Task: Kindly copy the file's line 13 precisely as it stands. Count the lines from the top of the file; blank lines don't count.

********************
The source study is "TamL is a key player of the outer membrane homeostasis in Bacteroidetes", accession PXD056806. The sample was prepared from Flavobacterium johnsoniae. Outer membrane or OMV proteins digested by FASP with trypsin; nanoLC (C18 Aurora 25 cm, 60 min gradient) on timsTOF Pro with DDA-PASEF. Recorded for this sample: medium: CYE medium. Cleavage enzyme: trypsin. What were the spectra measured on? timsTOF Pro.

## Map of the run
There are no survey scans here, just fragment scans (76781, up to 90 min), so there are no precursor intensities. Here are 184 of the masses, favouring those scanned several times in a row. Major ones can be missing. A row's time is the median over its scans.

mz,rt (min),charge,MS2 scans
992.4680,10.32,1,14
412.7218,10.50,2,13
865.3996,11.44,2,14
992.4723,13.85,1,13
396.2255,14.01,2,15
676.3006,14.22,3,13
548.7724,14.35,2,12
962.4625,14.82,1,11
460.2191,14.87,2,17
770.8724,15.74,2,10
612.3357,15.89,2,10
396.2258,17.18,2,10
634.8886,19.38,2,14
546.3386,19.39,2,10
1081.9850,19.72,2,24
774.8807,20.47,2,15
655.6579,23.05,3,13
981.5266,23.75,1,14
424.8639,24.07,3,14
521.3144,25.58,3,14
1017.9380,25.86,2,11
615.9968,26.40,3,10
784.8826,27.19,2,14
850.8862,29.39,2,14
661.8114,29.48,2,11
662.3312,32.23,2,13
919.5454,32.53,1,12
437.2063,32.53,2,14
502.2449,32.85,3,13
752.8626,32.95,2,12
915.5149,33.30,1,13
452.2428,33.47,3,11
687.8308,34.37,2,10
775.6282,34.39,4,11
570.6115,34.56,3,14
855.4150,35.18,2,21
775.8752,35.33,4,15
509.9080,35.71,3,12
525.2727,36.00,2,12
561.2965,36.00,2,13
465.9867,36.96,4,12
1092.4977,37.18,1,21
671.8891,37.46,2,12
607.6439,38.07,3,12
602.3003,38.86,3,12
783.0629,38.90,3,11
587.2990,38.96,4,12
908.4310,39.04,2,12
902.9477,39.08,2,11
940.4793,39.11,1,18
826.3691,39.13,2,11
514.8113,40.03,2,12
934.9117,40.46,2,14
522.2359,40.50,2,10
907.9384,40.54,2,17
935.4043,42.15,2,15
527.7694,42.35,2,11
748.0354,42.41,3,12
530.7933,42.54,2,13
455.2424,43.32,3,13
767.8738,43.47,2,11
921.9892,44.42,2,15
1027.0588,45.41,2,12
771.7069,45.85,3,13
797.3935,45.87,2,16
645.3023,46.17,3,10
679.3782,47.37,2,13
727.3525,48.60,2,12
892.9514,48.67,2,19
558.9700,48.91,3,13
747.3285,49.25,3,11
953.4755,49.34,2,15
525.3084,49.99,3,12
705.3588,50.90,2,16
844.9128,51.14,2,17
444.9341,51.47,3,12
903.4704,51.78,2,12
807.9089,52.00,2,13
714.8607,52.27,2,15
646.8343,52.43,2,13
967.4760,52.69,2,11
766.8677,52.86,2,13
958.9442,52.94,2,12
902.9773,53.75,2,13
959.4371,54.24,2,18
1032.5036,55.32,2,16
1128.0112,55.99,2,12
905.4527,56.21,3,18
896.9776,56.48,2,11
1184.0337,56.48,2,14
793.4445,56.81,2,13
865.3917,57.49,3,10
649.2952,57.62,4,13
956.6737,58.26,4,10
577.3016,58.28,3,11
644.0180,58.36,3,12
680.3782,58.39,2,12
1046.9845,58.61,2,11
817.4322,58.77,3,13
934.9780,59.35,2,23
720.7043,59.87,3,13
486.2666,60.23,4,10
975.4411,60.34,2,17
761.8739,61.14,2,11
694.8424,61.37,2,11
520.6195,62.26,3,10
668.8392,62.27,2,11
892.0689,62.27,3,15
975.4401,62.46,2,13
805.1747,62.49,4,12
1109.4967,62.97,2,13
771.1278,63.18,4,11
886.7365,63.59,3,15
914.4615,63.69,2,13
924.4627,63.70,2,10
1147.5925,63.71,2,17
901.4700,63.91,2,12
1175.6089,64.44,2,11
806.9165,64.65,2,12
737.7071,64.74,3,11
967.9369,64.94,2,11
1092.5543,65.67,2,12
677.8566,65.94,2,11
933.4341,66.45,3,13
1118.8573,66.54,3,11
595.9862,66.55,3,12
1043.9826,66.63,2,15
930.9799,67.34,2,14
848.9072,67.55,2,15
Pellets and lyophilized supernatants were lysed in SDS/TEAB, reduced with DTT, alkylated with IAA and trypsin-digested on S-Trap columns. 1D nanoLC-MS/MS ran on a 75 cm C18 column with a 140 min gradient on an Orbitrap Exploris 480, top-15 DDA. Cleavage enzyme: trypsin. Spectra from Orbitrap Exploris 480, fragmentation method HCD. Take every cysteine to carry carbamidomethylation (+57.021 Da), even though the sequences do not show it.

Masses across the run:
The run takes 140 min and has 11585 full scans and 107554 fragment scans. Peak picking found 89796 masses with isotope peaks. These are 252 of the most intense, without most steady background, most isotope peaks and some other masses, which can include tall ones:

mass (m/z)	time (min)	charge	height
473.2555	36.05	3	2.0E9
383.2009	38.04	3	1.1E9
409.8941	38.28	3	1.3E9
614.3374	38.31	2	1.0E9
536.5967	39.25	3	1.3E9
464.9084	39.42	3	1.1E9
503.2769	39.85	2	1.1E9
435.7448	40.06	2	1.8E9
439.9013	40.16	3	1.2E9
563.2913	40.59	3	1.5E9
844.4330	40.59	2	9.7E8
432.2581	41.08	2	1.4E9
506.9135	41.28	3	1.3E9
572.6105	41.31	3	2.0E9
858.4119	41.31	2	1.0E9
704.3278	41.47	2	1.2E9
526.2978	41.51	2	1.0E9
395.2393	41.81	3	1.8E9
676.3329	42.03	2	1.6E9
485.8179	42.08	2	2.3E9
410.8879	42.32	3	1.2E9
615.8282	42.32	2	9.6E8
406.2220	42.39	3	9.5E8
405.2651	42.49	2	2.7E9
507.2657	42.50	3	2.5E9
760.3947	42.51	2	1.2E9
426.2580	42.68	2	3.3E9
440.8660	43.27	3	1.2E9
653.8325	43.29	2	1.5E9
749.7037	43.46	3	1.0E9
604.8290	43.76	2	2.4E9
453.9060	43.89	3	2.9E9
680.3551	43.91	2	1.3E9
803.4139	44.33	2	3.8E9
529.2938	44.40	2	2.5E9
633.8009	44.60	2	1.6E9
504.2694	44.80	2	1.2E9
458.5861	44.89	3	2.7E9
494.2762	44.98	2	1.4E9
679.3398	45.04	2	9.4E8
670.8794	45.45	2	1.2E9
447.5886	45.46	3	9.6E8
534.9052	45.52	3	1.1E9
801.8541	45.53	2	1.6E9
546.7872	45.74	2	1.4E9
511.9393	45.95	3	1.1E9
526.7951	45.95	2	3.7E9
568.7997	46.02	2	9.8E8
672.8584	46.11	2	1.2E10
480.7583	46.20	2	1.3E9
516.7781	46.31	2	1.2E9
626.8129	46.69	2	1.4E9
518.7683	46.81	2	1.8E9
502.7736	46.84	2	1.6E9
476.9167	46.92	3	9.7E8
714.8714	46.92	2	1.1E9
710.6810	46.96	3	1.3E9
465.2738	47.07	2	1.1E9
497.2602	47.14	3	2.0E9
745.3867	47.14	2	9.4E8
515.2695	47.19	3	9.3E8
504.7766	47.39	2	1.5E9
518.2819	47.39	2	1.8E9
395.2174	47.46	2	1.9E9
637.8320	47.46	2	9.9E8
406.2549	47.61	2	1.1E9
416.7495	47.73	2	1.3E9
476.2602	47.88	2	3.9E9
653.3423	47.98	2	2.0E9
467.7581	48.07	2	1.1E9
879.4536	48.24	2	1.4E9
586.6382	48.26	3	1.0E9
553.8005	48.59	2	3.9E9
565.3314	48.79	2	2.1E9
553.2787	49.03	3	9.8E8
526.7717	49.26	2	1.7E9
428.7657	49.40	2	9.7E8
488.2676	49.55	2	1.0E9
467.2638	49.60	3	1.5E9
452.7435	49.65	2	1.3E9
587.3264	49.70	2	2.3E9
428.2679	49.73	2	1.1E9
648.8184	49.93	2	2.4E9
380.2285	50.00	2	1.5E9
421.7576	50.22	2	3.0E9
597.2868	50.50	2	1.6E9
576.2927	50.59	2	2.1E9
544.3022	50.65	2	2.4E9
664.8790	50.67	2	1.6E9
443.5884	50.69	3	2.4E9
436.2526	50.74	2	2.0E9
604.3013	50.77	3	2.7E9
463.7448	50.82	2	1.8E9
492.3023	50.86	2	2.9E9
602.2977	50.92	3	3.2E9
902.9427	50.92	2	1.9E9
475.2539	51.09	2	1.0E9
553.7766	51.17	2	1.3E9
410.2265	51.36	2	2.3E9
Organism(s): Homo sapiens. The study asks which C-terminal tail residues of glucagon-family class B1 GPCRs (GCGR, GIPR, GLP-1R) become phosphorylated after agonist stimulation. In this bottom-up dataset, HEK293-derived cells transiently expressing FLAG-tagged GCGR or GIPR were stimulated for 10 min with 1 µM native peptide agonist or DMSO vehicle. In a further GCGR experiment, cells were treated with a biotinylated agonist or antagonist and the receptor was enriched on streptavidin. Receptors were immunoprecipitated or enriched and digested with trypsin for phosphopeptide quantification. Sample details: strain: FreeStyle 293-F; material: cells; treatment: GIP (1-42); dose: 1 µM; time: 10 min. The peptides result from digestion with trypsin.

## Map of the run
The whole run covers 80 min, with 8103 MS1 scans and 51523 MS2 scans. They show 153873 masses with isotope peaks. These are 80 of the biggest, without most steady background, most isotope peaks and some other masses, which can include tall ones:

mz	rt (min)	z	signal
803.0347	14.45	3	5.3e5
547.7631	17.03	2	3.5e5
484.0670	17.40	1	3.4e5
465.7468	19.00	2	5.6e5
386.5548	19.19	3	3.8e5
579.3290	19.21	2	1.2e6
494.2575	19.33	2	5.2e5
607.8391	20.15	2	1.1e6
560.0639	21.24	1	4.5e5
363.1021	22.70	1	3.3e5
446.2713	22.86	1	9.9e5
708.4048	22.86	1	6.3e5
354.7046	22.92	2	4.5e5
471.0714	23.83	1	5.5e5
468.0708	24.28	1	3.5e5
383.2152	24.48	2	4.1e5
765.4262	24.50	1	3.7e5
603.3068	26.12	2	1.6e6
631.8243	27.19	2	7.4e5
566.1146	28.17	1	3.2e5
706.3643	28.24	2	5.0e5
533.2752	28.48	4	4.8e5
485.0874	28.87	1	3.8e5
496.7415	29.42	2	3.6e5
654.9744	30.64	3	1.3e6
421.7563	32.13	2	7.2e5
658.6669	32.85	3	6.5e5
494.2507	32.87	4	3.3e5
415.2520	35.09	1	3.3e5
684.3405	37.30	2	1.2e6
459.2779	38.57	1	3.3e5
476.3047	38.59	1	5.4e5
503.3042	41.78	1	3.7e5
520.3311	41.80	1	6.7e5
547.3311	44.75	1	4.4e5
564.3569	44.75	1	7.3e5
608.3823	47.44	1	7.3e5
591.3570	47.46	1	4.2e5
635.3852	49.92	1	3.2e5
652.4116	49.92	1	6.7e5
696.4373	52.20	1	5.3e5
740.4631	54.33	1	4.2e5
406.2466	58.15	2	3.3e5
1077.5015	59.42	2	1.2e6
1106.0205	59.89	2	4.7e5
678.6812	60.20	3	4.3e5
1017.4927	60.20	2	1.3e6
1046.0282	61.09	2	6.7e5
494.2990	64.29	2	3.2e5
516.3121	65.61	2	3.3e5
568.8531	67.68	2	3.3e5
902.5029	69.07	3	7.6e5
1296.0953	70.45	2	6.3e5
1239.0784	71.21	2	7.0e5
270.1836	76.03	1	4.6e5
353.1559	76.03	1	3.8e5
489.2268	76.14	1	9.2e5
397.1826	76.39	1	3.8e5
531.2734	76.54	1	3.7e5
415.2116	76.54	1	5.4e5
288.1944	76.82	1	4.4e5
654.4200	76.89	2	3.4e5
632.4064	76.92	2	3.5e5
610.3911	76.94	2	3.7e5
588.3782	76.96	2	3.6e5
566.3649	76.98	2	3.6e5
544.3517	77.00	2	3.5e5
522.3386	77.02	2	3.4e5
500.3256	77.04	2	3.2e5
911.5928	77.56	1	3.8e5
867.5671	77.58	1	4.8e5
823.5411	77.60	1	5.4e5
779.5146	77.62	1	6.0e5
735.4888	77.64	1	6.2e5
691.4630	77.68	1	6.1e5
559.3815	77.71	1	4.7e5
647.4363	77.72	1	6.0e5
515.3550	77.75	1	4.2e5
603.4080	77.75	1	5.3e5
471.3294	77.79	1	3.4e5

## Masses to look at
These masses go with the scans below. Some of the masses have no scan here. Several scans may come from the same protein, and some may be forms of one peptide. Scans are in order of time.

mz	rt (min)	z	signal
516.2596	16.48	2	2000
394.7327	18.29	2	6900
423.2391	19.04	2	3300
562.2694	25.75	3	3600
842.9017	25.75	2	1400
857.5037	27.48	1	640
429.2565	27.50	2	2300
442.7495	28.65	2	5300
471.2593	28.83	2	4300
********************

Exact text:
460.2191,14.87,2,17